Windhoek — After months of suspicions, the Ministry of Health and Social Services on Thursday confirmed the country's first eight cases of extensively drug resistant tuberculosis (XDR-TB), which is resistant to four TB drugs.
Minister of Health and Social Services yesterday announced at a press briefing that of the 291 multi-drug resistant (MDR-TB) cases in the country, eight were found to have progressed further to XDR-TB.
XDR-TB is a severe form of MDR-TB. MDR-TB is resistant against rifampicin and isoniazid while XDR-TB is resistant to these two as well as flouroquinolones and injectable aminoglycosides.
"XDR-TB cases are very difficult to cure but it is not completely impossible," the minister said.
The minister added, "We are dealing with a situation that if not carefully handled might go out of hand."
Yesterday, the minister directed relevant health officials to distribute three drug types available while waiting for other drugs to come from India.
Kamwi confirmed that in the past few weeks, health experts from the World Health Organisation (WHO) and South Africa have been at work in trying to establish the magnitude of XDR-TB in the country.
Two cases of XDR-TB were confirmed in Oshakati, two in Walvis Bay, one in Katima Mulilo, one in Okahao, one in Onandjokwe and one in Outapi.
XDR-TB was diagnosed in people between the ages of 29 and 49.
The minister said the Central Medical Stores has already procured specialised drugs to treat both TB types.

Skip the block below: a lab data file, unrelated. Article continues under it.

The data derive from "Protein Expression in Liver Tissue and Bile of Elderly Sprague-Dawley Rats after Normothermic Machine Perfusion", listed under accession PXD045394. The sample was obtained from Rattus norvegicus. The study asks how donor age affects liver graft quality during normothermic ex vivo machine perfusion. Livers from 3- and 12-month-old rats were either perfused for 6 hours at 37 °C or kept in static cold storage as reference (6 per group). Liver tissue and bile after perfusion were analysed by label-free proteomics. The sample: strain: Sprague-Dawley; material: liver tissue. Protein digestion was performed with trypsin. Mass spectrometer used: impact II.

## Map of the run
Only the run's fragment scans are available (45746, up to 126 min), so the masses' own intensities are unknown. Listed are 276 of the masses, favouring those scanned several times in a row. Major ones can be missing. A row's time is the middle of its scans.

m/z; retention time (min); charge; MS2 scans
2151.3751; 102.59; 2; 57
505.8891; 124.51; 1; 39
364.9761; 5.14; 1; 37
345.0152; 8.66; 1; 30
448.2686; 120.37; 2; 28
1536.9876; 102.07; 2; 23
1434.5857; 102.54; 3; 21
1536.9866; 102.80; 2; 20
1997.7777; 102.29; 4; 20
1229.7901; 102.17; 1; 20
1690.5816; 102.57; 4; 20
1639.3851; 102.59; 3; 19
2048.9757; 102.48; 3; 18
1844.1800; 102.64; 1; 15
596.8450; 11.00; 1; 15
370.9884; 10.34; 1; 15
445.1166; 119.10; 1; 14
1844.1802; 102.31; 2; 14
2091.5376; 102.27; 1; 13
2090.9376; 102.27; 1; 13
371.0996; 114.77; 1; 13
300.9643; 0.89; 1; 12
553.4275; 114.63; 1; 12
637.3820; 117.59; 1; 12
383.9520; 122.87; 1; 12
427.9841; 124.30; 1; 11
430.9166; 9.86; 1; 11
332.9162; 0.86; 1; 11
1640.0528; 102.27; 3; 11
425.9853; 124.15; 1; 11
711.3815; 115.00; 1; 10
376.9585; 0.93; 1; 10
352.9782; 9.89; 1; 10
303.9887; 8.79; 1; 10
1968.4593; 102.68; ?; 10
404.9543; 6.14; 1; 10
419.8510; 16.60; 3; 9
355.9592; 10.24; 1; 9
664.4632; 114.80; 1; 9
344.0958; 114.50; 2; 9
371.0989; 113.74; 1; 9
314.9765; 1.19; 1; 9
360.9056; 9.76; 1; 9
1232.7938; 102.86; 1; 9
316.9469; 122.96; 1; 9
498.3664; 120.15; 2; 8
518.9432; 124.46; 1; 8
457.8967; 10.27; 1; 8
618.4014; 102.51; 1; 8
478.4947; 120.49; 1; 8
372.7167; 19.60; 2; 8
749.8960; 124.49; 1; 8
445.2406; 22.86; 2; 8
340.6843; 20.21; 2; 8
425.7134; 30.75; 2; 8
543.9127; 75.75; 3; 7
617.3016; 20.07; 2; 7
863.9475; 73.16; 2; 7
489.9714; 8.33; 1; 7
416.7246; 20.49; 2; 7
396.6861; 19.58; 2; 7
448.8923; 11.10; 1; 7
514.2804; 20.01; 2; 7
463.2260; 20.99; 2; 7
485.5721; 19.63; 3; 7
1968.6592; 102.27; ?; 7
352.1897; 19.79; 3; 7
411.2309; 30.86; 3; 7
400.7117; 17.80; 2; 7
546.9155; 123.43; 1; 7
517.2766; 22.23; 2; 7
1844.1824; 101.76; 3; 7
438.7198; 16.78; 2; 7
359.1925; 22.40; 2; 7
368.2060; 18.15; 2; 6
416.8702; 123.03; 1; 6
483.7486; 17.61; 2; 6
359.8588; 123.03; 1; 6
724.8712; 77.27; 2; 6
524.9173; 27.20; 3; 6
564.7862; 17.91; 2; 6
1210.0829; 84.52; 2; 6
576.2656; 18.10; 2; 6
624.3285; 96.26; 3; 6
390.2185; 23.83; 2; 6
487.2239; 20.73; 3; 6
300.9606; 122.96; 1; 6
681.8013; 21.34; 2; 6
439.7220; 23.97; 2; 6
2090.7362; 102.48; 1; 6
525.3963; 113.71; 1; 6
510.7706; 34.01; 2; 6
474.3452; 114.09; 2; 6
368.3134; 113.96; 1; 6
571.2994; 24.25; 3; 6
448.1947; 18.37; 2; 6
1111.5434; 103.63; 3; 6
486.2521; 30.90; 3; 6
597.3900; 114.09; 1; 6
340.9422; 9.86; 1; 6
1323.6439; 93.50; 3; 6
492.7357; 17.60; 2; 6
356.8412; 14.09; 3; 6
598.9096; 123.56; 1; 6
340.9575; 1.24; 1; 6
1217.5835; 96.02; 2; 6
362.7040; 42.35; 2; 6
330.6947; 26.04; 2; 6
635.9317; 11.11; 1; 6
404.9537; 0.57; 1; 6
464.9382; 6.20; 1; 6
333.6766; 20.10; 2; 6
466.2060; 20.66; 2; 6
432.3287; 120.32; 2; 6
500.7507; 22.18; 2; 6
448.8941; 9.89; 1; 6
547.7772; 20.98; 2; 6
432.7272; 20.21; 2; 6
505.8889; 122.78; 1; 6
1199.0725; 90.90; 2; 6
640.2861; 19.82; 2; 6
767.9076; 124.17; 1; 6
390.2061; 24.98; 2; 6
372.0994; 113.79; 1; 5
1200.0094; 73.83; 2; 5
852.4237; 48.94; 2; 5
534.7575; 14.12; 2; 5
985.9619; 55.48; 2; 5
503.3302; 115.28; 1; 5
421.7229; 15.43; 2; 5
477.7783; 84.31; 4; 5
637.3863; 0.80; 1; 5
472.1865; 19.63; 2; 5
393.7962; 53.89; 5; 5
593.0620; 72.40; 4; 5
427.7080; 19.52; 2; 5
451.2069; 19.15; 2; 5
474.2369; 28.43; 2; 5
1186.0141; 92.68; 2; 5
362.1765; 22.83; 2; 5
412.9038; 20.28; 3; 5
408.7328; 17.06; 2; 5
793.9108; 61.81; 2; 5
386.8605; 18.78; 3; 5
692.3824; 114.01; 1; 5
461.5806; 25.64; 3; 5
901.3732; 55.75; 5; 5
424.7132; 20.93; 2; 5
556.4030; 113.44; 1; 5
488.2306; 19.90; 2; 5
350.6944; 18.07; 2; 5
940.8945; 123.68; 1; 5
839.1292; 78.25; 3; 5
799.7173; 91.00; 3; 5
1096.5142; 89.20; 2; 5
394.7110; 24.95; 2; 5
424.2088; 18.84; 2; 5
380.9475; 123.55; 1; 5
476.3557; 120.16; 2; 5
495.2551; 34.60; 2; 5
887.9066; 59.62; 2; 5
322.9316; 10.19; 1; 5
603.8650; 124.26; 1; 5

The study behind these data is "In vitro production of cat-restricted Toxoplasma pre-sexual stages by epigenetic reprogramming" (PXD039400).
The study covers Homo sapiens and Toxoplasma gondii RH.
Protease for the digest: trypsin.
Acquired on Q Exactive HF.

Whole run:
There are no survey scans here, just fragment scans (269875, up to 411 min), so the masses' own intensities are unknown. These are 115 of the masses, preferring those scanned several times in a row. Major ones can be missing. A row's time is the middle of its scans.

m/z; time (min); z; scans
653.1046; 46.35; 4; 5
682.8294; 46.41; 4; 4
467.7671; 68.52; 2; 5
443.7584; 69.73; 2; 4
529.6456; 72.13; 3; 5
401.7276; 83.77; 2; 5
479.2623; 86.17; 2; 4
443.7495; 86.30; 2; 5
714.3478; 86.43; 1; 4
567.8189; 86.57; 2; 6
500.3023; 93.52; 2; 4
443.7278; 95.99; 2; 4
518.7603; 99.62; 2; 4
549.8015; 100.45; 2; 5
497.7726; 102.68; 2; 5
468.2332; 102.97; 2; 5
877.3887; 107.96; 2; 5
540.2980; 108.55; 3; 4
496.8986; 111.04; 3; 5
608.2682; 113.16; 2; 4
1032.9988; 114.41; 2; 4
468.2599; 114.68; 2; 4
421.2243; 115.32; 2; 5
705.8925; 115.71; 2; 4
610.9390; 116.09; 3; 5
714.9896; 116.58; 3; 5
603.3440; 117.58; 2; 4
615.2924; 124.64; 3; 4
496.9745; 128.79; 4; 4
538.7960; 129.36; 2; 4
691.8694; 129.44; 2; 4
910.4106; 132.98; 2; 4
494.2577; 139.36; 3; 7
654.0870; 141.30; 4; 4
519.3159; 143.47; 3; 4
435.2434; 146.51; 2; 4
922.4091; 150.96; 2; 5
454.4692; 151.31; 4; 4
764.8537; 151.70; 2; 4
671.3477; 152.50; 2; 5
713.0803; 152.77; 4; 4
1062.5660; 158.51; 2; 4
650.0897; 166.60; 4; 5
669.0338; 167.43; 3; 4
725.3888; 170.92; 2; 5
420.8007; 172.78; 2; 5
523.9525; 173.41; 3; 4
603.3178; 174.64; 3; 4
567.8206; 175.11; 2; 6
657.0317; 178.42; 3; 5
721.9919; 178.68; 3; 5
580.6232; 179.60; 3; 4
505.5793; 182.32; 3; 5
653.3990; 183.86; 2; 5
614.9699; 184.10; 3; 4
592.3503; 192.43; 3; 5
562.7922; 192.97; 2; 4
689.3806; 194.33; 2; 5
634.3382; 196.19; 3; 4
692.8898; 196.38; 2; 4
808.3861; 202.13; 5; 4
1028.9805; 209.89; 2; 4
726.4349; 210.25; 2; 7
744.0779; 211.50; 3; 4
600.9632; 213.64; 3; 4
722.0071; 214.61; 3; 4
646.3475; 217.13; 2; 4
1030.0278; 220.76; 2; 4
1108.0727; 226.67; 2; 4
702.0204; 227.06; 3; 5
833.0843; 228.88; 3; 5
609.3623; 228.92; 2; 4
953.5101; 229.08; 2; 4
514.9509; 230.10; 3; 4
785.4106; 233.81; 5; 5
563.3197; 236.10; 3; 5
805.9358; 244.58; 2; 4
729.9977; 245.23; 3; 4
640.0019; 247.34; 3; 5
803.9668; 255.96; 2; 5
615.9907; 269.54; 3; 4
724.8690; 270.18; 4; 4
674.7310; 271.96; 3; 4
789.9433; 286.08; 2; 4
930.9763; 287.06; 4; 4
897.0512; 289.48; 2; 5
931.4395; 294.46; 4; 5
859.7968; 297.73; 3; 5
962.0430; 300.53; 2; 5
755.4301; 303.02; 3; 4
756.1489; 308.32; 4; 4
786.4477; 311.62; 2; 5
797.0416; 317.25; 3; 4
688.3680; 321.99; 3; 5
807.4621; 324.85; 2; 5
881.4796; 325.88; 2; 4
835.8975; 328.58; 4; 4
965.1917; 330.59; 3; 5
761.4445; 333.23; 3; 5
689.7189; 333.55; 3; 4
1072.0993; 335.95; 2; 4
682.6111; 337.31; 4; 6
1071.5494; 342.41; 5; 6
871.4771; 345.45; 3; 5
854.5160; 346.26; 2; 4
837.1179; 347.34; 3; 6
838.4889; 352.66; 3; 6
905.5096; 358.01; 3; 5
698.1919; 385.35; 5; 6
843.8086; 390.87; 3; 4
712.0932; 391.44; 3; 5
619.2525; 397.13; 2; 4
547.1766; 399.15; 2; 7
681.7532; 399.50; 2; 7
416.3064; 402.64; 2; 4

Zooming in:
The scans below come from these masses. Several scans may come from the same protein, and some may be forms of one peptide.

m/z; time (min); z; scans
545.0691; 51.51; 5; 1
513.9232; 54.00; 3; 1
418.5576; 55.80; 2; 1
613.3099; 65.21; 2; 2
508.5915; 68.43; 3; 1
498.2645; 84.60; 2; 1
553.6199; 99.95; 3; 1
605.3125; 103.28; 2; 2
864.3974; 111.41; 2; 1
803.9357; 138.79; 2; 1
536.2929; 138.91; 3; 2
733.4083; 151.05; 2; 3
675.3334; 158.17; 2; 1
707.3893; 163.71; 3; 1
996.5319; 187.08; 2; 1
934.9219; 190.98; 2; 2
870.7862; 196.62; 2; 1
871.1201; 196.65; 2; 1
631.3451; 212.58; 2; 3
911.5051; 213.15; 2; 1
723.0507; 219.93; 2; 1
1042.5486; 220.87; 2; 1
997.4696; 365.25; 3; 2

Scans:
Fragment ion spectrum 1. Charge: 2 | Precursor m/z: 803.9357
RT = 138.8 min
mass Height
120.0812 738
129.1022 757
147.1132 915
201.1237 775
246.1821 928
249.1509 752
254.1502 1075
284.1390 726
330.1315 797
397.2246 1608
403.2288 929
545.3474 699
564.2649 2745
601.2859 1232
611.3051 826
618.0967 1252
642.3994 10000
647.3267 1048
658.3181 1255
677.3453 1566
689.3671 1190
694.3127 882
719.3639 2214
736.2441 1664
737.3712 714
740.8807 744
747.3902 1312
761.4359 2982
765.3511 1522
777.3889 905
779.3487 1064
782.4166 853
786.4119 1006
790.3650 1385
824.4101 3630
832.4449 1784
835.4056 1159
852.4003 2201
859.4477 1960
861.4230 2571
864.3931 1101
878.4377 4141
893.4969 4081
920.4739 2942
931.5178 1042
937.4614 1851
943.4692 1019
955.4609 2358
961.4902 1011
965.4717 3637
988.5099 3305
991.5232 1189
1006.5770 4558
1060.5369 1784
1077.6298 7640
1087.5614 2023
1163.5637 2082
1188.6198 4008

He added that the ministry has consulted with various experts such as WHO, the United States centres for Disease Control (CDC) and the Department of Health in South Africa on how best to manage the situation.
All the confirmed cases are being treated in hospital for careful monitoring on a daily basis.
This is also to ensure that the highly resistant TB strain does not spread to the communities.
"It is the duty of the ministry to keep these patients in our health facilities and to make sure they remain hospitalised in isolation from other patients and the general public," the minister added.
The minister added that family members of the diagnosed eight were already informed about XDR-TB and are under health expert's instructions on how they can communicate with their family members.
The ministry has also started training doctors who will be handling XDR-TB cases.
To prevent TB from progressing to "lethal" XDR-TB, Kamwi says all patients on TB treatment must follow their treatment schedules fully as most XDR-TB cases are a result of defaulting.
Directly Observed Treatment (DOT) through treatment supporters is a highly effective strategy to reduce defaulting. Thus the minister appealed to all Namibians to support those on treatment.
"We intend to strengthen and expand this strategy to all the 13 regions and count on the close cooperation of various community-based organisations (CBOs) and non-governmental organisations (NGOs) and the community at large," the minister said.
Further, the ministry has revised guidelines for management of MDR-TB in an effort to reduce subsequent progression of XDR-TB.
The control measures in TB wards will have to be strengthened in the coming months, the minister said.
"The public will notice soon more stringent measures of infection control in our health institutions to prevent the spread of more serious forms of TB," Kamwi added.
Further, the Government will be renovating and altering some of the main TB wards across the country in order for the facilities to meet the international standards.
Namibia is the second highest in the world in recording TB cases after Swaziland.
The minister early February declared TB in the country a national health emergency.
There were 15771 cases of TB reported in 2006, or about 765 cases per 100000 people. About 1000 cases per 100000 people have been reported in Erongo, Hardap, Karas and Oshikoto.
TB is a new challenge faced by the entire world, WHO country representative Magda Robalo said.